On August 15th, a ‘nation within a nation’ revels. Acadians in Canada (and, I suspect, worldwide) celebrate their ‘national’ holiday. Acadians are a cultural group of French-Canadian heritage. Acadians trace their origin to Acadia, a colony that was settled in present-day Nova Scotia in the early 17th century. It grew from its original 60-odd families to perhaps as many as 18,000 by the 1750s.
Acadia was passed between French and English hands many times. The last time was in 1713, when the French handed the English current-day mainland Nova Scotia as a result of the signing of the Treaty of Utrecht. The Acadians, because of the political ‘tennis game’ their colony experienced, had developed a philosophy of political neutrality, siding with neither the English nor the French in the conflicts and skirmishes of the 1600s and 1700s. However, in 1754, with war looming once again between England and France, the Acadians were asked to forgo their neutrality and swear allegiance to the English monarch. They refused and, from 1755 to 1763, in one of Canada’s greatest historical tragedies, Acadian land was confiscated, homes were torched and 75% of the Acadian population was deported throughout the 13 British colonies and France. The rest fled or hid. This has become known as The Great Expulsion (Le Grand Derangement).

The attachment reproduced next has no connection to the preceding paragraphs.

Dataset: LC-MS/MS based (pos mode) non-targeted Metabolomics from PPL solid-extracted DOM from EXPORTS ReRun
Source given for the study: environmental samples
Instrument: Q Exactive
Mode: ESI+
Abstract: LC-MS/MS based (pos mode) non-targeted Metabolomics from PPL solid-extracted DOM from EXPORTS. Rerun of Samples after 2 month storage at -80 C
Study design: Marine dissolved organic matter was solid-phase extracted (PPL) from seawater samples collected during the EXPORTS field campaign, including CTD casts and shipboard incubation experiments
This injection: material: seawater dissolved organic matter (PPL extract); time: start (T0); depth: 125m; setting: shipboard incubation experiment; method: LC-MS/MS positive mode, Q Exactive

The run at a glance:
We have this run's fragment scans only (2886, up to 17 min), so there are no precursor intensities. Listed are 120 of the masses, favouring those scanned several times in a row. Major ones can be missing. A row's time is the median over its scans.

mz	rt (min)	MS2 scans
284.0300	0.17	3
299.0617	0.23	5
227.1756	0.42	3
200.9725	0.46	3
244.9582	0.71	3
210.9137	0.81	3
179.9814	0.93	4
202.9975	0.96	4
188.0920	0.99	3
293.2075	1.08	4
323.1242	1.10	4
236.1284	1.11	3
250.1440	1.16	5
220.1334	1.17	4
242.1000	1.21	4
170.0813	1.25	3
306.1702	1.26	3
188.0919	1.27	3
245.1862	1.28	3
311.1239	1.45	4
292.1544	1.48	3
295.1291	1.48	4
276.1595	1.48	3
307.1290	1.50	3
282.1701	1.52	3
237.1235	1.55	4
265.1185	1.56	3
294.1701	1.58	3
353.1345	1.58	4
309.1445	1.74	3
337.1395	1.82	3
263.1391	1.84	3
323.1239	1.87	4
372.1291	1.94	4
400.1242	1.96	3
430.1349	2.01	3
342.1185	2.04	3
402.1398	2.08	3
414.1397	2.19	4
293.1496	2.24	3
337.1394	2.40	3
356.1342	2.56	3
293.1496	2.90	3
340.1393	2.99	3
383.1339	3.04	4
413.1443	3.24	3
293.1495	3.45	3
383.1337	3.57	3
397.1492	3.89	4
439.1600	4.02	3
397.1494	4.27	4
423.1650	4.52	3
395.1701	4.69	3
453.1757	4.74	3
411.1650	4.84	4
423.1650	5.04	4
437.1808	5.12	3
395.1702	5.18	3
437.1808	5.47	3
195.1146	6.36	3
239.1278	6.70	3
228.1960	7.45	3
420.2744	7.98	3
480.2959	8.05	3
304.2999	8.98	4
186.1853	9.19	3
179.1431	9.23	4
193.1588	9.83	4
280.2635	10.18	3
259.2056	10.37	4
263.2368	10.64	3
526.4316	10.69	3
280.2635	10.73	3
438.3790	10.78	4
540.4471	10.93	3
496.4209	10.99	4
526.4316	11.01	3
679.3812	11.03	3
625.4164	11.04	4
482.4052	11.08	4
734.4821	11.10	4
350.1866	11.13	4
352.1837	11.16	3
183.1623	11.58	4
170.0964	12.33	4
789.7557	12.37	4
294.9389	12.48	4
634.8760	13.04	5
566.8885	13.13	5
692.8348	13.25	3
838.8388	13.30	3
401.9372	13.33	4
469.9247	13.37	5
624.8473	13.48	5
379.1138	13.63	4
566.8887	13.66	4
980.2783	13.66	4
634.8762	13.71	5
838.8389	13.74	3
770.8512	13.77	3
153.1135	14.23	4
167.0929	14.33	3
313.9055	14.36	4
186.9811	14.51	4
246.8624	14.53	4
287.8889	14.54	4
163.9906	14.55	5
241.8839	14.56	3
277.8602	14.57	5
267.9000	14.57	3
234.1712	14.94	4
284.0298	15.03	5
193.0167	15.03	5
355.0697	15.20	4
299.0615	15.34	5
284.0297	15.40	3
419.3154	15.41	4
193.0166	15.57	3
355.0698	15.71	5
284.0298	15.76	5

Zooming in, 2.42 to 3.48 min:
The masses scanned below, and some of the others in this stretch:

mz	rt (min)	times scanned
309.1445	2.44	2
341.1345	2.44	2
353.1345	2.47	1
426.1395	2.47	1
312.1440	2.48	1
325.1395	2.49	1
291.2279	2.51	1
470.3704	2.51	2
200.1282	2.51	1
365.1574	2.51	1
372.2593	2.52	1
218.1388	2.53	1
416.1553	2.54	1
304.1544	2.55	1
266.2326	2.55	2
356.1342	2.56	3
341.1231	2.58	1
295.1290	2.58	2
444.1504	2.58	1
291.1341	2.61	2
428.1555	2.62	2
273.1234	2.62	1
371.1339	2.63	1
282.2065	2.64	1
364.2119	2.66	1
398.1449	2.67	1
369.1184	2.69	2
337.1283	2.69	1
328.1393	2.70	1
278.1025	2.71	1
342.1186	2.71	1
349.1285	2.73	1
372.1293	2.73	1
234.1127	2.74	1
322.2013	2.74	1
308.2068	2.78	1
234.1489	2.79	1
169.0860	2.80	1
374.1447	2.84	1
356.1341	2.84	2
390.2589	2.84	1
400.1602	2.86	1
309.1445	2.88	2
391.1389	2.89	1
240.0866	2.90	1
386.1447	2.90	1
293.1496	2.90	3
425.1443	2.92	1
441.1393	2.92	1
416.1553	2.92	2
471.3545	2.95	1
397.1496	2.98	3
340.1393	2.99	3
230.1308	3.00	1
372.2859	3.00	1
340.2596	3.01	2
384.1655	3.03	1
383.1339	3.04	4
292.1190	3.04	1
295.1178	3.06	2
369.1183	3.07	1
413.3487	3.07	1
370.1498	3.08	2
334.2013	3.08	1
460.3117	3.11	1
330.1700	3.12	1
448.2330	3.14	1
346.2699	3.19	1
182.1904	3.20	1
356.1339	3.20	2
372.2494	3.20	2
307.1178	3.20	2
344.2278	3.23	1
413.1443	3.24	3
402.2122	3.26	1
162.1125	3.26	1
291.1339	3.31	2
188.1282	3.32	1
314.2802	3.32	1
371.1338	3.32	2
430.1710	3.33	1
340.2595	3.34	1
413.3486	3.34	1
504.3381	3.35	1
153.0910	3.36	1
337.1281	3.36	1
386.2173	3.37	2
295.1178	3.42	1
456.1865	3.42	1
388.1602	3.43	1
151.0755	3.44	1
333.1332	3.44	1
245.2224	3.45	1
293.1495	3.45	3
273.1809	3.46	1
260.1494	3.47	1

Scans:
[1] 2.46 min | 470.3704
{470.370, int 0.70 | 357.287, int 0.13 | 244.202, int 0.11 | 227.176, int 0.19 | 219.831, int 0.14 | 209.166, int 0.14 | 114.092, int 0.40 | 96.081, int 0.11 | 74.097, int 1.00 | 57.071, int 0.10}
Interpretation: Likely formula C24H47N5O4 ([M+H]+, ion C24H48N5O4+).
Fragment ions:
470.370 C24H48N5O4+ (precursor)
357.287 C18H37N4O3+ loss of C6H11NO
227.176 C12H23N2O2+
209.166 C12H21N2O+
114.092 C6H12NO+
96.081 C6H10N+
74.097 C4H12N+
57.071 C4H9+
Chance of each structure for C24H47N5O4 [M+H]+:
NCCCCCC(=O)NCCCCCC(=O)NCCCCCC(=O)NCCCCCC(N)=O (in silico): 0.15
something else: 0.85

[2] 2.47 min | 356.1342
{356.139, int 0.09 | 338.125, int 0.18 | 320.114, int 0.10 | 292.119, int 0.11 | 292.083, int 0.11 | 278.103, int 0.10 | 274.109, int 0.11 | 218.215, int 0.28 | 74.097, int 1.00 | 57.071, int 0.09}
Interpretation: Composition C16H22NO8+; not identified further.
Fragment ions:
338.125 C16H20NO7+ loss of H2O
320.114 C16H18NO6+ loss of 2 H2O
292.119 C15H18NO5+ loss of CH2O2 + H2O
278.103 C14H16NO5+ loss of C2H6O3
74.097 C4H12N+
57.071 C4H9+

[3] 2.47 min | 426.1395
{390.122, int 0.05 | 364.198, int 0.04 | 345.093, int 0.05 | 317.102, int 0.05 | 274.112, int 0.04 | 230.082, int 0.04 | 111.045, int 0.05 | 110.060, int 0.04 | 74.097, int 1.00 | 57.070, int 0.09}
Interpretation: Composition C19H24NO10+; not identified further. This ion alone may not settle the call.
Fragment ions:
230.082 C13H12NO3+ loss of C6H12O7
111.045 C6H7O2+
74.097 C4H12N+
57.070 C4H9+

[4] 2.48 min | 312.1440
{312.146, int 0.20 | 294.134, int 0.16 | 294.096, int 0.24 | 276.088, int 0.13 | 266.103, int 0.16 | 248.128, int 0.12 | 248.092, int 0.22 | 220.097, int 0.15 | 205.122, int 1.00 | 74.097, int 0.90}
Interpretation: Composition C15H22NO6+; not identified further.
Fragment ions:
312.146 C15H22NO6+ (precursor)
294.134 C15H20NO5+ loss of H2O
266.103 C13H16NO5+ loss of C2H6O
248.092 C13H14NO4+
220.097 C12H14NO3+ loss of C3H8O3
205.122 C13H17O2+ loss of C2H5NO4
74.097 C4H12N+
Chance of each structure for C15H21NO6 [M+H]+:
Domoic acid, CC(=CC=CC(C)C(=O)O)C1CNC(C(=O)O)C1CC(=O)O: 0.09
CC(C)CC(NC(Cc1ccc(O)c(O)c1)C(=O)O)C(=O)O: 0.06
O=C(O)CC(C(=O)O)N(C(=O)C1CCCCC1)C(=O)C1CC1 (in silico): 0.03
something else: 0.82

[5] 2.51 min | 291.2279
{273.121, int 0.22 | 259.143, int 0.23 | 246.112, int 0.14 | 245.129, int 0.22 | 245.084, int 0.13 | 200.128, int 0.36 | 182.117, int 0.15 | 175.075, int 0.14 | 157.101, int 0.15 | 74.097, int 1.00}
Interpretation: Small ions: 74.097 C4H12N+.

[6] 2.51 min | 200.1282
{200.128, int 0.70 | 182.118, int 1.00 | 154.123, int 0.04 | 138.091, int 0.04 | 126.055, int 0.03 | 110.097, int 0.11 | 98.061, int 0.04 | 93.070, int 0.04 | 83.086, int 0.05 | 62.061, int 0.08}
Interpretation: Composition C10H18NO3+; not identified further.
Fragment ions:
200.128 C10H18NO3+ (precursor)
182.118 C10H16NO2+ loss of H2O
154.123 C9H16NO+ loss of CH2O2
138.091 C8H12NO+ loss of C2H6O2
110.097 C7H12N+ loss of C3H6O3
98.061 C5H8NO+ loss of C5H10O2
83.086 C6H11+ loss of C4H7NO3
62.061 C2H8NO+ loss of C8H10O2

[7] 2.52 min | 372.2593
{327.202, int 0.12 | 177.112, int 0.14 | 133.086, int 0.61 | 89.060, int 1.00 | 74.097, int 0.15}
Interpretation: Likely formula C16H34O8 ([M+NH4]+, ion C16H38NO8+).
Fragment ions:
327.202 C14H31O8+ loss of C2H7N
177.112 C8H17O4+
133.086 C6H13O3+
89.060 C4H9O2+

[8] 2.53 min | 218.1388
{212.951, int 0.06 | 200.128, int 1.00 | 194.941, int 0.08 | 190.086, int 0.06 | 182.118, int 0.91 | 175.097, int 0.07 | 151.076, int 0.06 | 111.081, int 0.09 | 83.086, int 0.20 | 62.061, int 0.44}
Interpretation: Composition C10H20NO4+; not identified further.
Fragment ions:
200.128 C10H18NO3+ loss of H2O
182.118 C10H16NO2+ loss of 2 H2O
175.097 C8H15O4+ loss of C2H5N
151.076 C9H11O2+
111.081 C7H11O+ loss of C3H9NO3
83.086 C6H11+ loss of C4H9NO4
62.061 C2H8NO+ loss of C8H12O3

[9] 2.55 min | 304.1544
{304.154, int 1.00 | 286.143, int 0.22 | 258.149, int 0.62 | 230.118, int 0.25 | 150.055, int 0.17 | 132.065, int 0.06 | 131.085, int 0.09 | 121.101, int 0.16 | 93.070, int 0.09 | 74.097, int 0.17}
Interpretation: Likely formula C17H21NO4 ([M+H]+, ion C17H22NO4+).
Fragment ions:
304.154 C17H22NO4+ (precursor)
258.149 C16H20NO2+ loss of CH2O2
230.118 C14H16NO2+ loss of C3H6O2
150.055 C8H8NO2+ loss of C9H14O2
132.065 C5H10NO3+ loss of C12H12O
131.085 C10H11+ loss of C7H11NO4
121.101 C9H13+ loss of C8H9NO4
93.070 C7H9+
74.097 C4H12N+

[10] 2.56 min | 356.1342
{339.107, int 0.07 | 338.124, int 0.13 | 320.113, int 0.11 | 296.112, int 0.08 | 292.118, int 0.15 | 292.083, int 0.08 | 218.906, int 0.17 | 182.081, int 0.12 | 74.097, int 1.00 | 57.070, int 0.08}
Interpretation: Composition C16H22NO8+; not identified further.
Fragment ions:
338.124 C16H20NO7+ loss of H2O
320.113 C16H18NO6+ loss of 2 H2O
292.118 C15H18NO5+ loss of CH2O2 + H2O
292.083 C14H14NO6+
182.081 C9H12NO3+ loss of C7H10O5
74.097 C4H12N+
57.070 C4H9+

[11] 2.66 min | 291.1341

After the hostilities ended, many Acadians assimilated into their new homelands. Some also created colourful communities, as did the Cajuns (a variation of the would ‘Acadian’) of Louisiana. And still others returned to the old colony of ‘Acadia’ and joined together with those who remained in hiding to attempt to rebuilt an Acadian experience in northern and eastern New Brunswick.
I cannot remember learning a single thing about Acadian history when I was in school, a tragedy when you consider I attended a French-Canadian school from the 2nd grade until I graduated high school. It wasn’t until I was a young adult that I began to get a better understanding of the Acadian experience. Since that time, I’ve studied, read and shared elements of the diversity and uniqueness of Acadian history with friends, loved ones and now blog readers :). I have always felt proud of my Acadian heritage but also sorrowful and melancholic at the tragic experience of my direct ancestors, despite being over two centuries removed.
I drew one Tarot card from my Gaian Tarot deck focusing on the following: “What do I need to know today about being un Acadien”?
The Hermit – Gaian Tarot: Pursue the experience inside yourself. Pause and reflect in solitude. Make your ‘tintamarre’ (the colourful Acadian parade that takes place on August 15th) an internal one. Take the time to listen to the voices of wisdom who whisper in your ear.
Everyone has a ‘history’. What is your internal ‘tintamarre’? What voices from the past whisper in your ear?
And to Acadians everywhere, “passez une boune fete des Acajins!” 🙂
Note: Free Tarot Talk this Thursday, August 19th at 7:00 p.m. at my space in Orangeville. Please email me at email@example.com or call 519-217-SAGE (7243) for more details.